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Early career fellowships and academic career paths in social sciences and humanities

Monday 14th November, 6.30 pm to 8.30 pm, Pavilion Room

HH RAs/RFs and senior members will share crucial bits and pieces about their early career fellowships, grants, and career paths in the social sciences and humanities. Speakers will briefly introduce themselves followed by a discussion and Q&A.

Join us in a relaxed atmosphere with some light dinner and drinks after the panel discussion. Open to all PhD students and postdocs.

Why join?

• Get an idea of how an academic career could look like
• Get tips for your fellowship proposals from early career scientists
• Ask all your questions about the academic career path and fellowship/grant applications

Please sign up via Eventbrite so we know how many people to expect, and can cater accordingly. Click here

Any questions? Get in touch with organiser Markus Hoepfler (mh647)


  • Dr Sonia Ilie, Governing Body Fellow
    Dr Ilie is a Research Fellow in the Faculty of Education. She works on projects related to inequalities in the access to, learning during, and outcomes of, education. Her research focuses on both England, and the developing context, and uses quantitative methods applied to large scale survey data from a variety of sources. She has previously worked on the TALIS 2013 national report for England, on projects concerning fair access to university in the UK, as well as a data analyst on a range of projects related to student attainment in mathematics, school effectiveness, and school leadership. Currently, she is involved in a 3-year research project funded by the Higher Education Funding Council for England exploring students’ learning gain in higher education.
  • Dr Farah Ahmed, Governing Body Fellow
    Farah Ahmed is Leverhulme Early Career Research Fellow at the Faculty of Education, University of Cambridge. She co-convenes the Intercultural and Conflict-transformation Dialogue’ strand of the Cambridge Educational Dialogue Research group. Her current project is: Rethinking Islamic education for British Muslim children: a philosophical investigation of dialogue in Islamic educational theory and an empirical study trialling dialogic pedagogy in UK madrasahs (supplementary schools).
    Farah has published widely on Islamic education and is founder and Director of Education and Research at Islamic Shakhsiyah Foundation, where she has worked for seventeen years on research driven curriculum development and teacher education for Muslim teachers.
  • Dr Konstantina Maragkou, Research Associate
    Konstantina is an applied economist specialising in quantitative methods and quasi-experimental research designs. Her research addresses timely topics in education particularly looking at the post-16 education trajectories of young people and inequalities in participation and attainment, and the drivers of it – including socio-economic background, family composition, personality traits, school factors and information advice and guidance. She is particularly interested in the evaluation of programmes and interventions to improve access to, participation in, and outcomes from further and higher education.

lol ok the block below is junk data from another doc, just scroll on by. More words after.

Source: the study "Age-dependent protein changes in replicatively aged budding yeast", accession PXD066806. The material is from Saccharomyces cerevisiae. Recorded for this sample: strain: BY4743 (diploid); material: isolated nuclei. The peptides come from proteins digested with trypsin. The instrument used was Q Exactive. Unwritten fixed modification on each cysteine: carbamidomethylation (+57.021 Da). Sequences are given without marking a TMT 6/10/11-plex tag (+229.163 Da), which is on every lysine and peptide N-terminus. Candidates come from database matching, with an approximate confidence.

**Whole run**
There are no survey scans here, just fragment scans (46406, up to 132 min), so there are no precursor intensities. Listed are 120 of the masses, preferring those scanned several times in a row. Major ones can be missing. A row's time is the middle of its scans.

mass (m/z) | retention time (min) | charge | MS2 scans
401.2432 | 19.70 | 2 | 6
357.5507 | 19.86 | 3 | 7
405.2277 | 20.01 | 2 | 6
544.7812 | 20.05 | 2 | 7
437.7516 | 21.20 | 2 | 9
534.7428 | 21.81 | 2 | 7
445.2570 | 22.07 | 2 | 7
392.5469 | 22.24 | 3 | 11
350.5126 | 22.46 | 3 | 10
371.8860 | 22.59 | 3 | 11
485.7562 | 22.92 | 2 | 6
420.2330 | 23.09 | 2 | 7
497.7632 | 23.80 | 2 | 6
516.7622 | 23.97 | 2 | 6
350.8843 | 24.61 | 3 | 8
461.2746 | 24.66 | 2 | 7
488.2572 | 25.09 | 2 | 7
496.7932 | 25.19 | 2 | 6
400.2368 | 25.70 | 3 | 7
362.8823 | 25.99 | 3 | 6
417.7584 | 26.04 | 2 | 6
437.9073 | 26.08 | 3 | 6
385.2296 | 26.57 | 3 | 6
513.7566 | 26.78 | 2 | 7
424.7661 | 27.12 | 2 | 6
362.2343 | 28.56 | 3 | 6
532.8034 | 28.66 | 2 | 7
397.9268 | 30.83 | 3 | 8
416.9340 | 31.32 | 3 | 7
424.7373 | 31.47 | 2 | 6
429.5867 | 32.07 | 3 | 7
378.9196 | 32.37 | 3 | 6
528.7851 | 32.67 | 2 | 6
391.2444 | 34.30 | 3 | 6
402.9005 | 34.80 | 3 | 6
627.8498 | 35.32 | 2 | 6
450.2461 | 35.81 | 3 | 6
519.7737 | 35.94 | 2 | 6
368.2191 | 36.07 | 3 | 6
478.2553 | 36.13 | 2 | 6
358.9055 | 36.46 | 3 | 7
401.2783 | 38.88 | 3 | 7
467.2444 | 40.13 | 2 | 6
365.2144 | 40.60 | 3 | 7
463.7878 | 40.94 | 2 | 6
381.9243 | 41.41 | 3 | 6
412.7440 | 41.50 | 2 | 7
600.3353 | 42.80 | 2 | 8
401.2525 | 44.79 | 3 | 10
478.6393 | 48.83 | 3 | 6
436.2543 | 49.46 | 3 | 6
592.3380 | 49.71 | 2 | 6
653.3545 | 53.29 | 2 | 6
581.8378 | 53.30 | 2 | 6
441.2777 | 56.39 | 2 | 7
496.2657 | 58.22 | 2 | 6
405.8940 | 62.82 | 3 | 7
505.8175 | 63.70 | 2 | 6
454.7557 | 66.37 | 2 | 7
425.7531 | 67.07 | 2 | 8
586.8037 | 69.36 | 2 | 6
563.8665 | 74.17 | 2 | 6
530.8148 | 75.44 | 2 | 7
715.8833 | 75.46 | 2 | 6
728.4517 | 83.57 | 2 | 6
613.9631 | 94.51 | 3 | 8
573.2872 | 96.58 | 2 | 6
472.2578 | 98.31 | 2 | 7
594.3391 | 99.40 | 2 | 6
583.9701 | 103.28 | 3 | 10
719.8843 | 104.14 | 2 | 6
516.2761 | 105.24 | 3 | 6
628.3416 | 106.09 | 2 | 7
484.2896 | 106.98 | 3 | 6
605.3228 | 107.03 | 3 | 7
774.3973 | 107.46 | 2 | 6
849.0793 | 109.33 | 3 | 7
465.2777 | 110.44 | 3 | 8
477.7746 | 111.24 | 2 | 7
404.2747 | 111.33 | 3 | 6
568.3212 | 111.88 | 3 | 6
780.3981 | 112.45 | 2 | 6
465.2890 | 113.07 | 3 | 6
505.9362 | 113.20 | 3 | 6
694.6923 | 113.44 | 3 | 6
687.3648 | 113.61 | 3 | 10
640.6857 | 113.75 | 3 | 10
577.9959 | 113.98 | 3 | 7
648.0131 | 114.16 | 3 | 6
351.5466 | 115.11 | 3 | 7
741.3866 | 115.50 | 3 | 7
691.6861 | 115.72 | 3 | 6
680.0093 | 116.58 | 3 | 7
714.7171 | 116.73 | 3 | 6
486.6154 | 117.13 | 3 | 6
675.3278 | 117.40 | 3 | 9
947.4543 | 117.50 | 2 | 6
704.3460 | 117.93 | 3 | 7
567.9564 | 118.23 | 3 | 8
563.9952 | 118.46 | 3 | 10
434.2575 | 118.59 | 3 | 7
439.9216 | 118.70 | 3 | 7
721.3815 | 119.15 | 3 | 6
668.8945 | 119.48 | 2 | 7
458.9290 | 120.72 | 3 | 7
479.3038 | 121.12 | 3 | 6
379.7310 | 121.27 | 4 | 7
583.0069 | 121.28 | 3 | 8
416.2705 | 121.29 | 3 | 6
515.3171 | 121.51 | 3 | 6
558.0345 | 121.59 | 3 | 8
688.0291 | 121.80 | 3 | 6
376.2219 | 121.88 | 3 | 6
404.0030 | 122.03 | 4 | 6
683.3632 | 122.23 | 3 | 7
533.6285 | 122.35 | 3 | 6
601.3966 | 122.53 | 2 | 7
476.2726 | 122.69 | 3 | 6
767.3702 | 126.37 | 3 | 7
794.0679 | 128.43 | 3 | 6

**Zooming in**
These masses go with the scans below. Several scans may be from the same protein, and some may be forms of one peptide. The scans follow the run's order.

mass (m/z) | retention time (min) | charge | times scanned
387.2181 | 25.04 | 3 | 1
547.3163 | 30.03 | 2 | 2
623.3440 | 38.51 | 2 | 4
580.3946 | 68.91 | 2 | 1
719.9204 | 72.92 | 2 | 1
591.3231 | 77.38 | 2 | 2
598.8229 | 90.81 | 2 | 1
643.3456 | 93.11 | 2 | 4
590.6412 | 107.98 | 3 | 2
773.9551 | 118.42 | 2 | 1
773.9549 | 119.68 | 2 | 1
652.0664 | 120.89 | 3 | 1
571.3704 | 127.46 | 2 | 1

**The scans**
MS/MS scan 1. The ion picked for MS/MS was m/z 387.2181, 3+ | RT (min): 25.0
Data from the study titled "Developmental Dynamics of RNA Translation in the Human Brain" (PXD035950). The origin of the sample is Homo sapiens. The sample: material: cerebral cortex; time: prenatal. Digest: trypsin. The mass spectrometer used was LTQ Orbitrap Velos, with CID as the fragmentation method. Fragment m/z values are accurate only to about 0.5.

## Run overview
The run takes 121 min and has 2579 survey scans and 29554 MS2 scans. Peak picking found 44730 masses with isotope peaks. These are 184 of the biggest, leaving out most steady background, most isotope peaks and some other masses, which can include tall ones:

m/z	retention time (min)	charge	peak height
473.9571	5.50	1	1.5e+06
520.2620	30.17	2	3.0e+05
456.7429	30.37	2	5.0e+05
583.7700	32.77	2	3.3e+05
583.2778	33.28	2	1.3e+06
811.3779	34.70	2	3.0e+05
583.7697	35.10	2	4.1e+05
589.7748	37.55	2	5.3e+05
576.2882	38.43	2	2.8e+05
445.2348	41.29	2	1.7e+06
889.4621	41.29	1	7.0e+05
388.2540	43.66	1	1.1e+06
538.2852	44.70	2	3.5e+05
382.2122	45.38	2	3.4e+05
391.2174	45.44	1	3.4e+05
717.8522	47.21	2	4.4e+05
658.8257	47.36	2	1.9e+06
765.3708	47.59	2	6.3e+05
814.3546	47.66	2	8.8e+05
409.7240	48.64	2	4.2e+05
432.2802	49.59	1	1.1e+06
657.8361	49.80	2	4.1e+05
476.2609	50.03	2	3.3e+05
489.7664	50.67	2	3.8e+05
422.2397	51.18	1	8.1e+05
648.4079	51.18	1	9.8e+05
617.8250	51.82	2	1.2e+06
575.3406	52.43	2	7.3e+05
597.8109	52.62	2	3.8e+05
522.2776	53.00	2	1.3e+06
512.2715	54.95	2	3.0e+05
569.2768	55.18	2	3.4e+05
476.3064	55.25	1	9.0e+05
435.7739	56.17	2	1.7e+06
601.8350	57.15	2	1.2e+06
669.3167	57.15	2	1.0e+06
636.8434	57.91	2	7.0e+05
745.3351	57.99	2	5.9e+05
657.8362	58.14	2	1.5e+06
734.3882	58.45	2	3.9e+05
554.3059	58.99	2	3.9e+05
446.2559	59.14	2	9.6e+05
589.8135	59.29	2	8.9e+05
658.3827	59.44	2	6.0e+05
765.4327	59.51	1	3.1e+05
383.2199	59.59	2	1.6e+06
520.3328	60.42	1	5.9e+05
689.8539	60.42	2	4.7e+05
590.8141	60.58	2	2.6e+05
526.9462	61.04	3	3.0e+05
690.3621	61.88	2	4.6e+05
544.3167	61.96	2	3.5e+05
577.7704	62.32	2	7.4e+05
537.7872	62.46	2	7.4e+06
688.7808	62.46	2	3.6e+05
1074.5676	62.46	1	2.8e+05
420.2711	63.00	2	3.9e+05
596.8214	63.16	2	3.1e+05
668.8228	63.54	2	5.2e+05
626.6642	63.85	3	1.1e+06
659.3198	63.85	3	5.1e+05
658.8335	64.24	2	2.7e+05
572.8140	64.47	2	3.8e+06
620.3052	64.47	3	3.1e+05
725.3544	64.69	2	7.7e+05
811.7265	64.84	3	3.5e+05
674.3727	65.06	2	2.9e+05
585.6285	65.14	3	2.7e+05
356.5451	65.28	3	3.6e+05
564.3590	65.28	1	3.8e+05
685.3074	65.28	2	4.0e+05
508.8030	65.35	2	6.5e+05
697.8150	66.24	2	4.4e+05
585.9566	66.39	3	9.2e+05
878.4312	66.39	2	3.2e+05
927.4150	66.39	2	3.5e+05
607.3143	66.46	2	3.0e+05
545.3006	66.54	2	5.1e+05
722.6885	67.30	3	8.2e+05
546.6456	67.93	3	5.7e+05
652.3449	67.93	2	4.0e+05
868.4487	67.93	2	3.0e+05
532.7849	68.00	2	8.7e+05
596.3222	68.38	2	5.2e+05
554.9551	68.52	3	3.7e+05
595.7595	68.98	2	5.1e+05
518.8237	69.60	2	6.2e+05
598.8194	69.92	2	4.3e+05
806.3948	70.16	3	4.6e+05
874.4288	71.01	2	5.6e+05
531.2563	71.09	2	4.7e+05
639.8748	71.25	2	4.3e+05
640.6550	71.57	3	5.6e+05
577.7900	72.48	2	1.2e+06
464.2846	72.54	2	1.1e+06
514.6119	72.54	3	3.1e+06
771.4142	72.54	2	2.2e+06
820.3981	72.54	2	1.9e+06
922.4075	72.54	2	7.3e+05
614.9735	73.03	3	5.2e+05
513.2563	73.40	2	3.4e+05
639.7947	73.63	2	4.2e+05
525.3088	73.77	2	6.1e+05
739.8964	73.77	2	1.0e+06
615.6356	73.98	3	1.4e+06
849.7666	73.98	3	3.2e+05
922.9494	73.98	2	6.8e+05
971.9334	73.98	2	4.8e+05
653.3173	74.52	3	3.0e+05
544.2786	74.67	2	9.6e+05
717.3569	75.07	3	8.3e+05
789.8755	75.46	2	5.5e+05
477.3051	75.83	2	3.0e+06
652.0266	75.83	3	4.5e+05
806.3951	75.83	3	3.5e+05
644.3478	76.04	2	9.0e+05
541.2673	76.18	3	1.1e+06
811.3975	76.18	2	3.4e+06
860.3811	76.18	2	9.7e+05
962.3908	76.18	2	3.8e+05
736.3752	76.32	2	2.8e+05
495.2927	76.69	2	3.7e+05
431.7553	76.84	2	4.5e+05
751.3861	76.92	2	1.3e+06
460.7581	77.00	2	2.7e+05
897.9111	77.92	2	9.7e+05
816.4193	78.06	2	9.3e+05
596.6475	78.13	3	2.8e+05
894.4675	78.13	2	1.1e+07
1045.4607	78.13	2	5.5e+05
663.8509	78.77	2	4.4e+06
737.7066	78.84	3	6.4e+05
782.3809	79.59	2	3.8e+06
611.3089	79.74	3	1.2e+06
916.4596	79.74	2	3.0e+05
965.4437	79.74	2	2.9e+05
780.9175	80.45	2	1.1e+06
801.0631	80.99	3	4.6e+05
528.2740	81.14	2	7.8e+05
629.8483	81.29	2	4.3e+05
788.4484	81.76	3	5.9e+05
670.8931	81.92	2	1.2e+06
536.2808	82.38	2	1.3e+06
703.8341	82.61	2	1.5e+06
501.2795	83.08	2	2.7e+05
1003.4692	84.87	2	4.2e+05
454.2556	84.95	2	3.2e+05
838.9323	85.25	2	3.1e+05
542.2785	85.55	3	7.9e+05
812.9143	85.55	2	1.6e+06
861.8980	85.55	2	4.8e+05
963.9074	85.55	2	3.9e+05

• Dr Lucrezia Nava, Research Associate
    Lucrezia is a Post-doctoral Research Associate at the University of Cambridge Judge Business School, where she studies the perceptions of organizations and other stakeholders on climate change mitigation strategies, and in particular on negative emissions technologies and practices. She holds a Bachelor’s and Master’s degree in Management and International Management from Bocconi University in Milan and a CEMS Master’s degree in International Management, and completed her PhD in Management Sciences at Esade Business School in Barcelona, in the Department of Society, Policy and Sustainability.
    In her PhD, Lucrezia studied how organizational members interpret and respond to natural environmental stimuli such as climate change or natural disasters, and how these interpretations and responses shape organizational practices. Her research is multidisciplinary: it draws on organization theory, behavioral strategy, social and environmental psychology, geography, and the natural sciences. She also uses quantitative (OLS, SEM, PLSSEM, text analysis) and qualitative (content analysis, thematic analysis, inductive coding) methods.
    The main contexts of study of Lucrezia’s research are cocoa producers and native communities in Brazil, Japanese and European companies (mainly oil & gas, energy and agroforestry), environmental NGOs and public agencies.
  • Dr Markus Höpfler, Research Associate (Host)
    Dr Markus Höpfler is a postdoctoral scientist at the MRC Laboratory of Molecular Biology. Before moving to Cambridge, he studied molecular biology at the University of Vienna, Austria, and did his PhD research on cellular protein degradation systems at the Max Planck Institute in Martinsried, Germany. Markus is dedicated to understanding the molecular mechanisms used by cells to balance their resources and adapt to changing conditions. In particular, his work focuses on feedback mechanisms that act during protein production to maintain the correct ratio of different proteins within the cell. A better understanding of these basic mechanisms is highly relevant for numerous diseases, such as cancer and inflammatory conditions. His postdoctoral research is supported by fellowships from EMBO and the Marie Curie programme.